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Ephraim P. Smith


Mr. Ephraim Smith is buried in Ellsworth Cemetery, a cemetery that he helped established in 1876.

Mr. Smith was born sometime in the 1820s to Thomas and Hannah Berry Smith in Mount Airy. They were likely enslaved, although the records have not been found yet. The earliest census records showing the family are 1870, which may mean they were enslaved as late as 1860.

By 1863, Mr. Smith was free. He was drafted in the US Army in Frederick, Maryland in August 1863. His age is recorded as 41 years old, although he may have been younger. He had been working as a carpenter. Perhaps because of his age, he was appointed the rank of Sergeant in Company “G” of the 28th Regiment of US Colored Troops (USCT). The 28th USCT was originally from Indiana. Sgt. Smith joined following the Battle of the Crater, where the 28th had sustained heavy losses, and was likely sent to join their ranks to fill in for the lost NCOs (non-commissioned officers). He was with the regiment when they went to the US-Mexico border following Appomattox. The Regiment mustered out in Corpus Christi, Texas in November of 1865. Records indicated that Sgt. Smith had mustered out in June of 1865, although the reasons are unclear.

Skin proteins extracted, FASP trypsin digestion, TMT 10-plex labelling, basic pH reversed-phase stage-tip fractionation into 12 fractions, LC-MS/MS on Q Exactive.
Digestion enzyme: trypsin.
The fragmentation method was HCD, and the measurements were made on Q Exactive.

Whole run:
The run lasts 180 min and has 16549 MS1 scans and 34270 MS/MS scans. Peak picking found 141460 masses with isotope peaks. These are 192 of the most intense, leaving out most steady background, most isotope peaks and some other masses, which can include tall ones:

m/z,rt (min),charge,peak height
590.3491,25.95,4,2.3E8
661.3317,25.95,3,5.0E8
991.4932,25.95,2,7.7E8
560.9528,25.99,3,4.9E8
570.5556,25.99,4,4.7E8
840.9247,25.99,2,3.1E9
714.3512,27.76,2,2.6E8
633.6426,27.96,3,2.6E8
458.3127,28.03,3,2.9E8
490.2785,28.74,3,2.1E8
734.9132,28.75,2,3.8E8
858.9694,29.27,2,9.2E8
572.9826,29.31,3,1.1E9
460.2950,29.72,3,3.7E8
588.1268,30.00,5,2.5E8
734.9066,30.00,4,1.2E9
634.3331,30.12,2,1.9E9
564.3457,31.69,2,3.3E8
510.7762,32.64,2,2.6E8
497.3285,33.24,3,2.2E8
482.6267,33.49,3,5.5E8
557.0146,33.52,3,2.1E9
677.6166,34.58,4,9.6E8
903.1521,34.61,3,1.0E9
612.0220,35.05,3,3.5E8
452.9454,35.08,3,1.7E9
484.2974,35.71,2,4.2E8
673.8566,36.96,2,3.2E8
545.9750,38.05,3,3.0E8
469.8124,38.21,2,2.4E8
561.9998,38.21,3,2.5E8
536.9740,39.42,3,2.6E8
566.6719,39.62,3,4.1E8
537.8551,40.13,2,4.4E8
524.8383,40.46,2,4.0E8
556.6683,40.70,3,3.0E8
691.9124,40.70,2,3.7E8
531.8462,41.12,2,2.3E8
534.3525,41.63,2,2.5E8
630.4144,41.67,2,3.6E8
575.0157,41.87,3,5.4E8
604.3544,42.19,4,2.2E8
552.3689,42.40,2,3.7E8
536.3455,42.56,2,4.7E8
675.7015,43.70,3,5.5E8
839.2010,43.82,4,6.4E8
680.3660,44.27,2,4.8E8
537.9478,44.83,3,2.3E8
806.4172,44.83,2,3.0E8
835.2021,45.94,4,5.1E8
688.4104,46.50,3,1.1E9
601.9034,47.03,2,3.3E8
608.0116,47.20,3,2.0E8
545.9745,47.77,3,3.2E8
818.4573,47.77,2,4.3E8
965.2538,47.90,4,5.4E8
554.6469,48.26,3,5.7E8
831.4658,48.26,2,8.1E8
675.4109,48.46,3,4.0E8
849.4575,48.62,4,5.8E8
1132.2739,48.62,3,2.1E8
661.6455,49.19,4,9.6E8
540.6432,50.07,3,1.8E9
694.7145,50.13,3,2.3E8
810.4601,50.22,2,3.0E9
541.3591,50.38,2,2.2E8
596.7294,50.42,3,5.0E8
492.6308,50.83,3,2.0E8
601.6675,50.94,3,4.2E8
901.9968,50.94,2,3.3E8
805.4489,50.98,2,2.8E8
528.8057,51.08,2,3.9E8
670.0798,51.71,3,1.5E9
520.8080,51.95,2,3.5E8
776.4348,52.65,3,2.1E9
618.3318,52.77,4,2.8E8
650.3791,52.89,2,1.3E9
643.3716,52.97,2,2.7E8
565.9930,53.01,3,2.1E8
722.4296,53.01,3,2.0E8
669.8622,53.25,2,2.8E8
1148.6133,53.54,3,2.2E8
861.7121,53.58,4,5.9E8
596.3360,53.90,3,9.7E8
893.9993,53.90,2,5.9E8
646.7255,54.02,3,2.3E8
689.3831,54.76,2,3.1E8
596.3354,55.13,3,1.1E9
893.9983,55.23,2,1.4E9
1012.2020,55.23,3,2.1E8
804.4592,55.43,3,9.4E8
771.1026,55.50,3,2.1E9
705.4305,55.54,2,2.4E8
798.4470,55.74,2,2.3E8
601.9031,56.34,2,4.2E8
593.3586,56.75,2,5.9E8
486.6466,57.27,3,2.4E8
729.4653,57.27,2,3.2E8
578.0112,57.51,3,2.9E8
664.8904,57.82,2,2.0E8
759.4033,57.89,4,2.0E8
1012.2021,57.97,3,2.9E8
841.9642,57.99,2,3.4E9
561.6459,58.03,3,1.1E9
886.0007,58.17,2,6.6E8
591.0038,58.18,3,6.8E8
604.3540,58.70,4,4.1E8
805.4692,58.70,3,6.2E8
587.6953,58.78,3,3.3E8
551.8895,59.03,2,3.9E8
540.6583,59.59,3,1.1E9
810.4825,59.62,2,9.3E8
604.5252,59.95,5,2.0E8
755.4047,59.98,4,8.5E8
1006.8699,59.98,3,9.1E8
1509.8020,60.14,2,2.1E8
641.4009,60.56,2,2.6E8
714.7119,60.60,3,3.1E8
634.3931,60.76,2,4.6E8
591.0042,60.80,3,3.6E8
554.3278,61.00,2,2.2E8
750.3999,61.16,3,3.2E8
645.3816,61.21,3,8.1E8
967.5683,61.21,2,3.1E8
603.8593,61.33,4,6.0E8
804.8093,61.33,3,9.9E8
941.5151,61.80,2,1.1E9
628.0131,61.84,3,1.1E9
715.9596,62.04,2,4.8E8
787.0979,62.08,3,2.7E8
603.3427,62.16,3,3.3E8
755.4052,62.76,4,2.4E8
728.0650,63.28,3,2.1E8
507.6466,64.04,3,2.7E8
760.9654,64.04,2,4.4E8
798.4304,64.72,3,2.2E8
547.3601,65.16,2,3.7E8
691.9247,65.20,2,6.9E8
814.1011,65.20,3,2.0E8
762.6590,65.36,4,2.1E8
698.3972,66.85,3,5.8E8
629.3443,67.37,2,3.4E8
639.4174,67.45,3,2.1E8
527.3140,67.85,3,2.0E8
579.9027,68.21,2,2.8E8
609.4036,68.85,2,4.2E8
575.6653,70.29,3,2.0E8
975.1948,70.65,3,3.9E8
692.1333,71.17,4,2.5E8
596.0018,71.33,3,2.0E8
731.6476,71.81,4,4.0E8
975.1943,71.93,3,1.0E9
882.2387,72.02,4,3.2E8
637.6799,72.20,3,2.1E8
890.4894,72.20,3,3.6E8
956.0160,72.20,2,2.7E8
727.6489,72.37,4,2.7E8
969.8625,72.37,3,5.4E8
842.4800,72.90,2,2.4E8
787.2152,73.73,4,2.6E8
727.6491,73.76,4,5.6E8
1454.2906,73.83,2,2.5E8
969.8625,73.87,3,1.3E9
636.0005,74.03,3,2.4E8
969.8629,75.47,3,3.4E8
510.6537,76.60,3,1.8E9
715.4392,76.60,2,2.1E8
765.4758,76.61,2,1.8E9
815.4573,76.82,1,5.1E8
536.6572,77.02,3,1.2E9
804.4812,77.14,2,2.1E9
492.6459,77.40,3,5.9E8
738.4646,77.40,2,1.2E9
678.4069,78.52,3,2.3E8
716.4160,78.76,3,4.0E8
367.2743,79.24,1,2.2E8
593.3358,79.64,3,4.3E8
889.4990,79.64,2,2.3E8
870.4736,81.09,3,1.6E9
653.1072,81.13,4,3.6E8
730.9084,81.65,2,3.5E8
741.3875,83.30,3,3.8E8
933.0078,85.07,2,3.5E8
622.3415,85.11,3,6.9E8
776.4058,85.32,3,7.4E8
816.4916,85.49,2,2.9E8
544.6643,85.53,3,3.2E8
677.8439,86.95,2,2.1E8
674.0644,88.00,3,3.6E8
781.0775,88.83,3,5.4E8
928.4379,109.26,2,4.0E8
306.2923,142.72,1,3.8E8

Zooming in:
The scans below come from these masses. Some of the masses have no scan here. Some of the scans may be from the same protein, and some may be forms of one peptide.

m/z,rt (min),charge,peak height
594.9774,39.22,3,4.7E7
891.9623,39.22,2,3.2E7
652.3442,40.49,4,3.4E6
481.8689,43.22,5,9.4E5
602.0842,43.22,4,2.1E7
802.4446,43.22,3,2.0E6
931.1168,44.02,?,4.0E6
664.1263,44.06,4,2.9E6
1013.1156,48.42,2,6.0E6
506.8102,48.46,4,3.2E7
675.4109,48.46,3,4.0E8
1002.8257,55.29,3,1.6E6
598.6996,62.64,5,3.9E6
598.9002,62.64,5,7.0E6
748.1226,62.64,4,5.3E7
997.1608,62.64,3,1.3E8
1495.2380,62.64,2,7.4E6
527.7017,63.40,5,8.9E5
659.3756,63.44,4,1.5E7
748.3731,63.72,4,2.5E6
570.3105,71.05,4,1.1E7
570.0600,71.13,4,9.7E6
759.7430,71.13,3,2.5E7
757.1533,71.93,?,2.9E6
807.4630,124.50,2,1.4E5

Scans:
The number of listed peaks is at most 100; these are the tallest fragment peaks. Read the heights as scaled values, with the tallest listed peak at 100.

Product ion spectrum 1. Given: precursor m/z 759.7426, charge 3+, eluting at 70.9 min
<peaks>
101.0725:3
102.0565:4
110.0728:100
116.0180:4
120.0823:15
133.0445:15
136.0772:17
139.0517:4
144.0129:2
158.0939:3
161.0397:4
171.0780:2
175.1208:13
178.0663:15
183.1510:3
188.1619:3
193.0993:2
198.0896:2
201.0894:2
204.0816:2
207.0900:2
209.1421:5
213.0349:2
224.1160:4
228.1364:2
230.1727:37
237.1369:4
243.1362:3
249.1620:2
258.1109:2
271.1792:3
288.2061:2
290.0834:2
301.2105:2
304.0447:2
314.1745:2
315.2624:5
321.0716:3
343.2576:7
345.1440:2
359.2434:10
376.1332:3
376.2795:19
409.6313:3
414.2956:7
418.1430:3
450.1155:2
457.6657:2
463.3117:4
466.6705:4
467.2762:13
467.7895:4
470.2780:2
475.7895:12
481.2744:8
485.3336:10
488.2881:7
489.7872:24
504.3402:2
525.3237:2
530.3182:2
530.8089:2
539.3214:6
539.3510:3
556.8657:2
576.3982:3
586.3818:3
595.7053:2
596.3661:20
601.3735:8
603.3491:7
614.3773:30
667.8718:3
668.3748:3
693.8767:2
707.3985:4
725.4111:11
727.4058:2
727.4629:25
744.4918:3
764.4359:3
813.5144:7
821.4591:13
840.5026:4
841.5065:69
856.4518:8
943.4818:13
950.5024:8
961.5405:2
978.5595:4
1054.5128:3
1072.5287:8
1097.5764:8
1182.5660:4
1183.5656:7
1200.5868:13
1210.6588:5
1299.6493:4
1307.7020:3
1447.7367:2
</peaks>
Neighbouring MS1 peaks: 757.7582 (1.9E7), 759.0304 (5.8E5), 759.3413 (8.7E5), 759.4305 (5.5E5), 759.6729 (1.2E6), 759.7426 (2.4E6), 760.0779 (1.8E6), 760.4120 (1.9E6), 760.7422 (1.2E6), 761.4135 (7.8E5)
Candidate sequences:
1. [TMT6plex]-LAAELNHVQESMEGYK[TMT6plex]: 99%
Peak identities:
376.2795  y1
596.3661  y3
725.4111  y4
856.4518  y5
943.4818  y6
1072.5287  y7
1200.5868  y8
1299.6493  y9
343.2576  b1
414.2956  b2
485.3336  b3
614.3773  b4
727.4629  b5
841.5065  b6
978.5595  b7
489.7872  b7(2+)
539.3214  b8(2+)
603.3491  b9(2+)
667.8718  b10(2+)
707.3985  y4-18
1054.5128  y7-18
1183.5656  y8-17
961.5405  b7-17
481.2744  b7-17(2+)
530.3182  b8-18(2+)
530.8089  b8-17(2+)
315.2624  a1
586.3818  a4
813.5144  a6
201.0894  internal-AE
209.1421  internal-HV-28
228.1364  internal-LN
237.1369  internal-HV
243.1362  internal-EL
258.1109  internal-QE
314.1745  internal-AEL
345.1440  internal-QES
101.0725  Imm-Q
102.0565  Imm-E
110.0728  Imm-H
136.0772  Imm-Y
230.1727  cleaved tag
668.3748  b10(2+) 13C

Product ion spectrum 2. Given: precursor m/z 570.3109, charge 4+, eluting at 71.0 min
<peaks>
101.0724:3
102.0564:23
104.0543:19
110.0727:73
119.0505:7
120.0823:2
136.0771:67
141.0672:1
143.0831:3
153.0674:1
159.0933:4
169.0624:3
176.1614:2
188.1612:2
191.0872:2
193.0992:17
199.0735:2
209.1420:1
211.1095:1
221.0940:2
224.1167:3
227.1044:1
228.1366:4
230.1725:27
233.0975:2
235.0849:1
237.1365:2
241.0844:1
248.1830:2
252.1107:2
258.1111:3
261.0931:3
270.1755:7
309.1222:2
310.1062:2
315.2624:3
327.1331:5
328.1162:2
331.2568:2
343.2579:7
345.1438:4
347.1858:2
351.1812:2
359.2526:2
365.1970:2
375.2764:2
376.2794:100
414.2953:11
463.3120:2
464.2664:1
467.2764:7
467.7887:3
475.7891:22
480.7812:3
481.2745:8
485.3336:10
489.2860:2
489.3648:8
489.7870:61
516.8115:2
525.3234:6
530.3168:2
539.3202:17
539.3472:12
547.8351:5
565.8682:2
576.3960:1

Sgt. Smith returned to his native Maryland, living near Westminster, with two of his children, Ida and Harrison. His first wife is not with them. By 1880, he is listed as being widowed.

In 1884, Mr. Smith married Margaret (Maggie) Moffitt, a woman about 27 years his junior. They had at least one son, William F. Smith. They adopted a son, Benjamin Cooper.

Sgt. Smith was active in the local Grand Army of the Republic (GAR) post. While the GAR was not strictly speaking a segregated organization, the posts in Carroll County were segregated. Sgt. Smith attended the Thaddeus Stevens post, near New Windsor, rather than the all-white Burns post in Westminster.

By 1902, he had retired and died at the age of 72 years.

Sergeant Ephraim Smith is buried in Ellsworth Cemetery, near Westminster, Maryland. His headstone, which annotates his GAR involvement, has recently been cleaned.

Democratic Advocate, September 13, 1902

American Sentinel, September 13, 1902

Maryland State Archives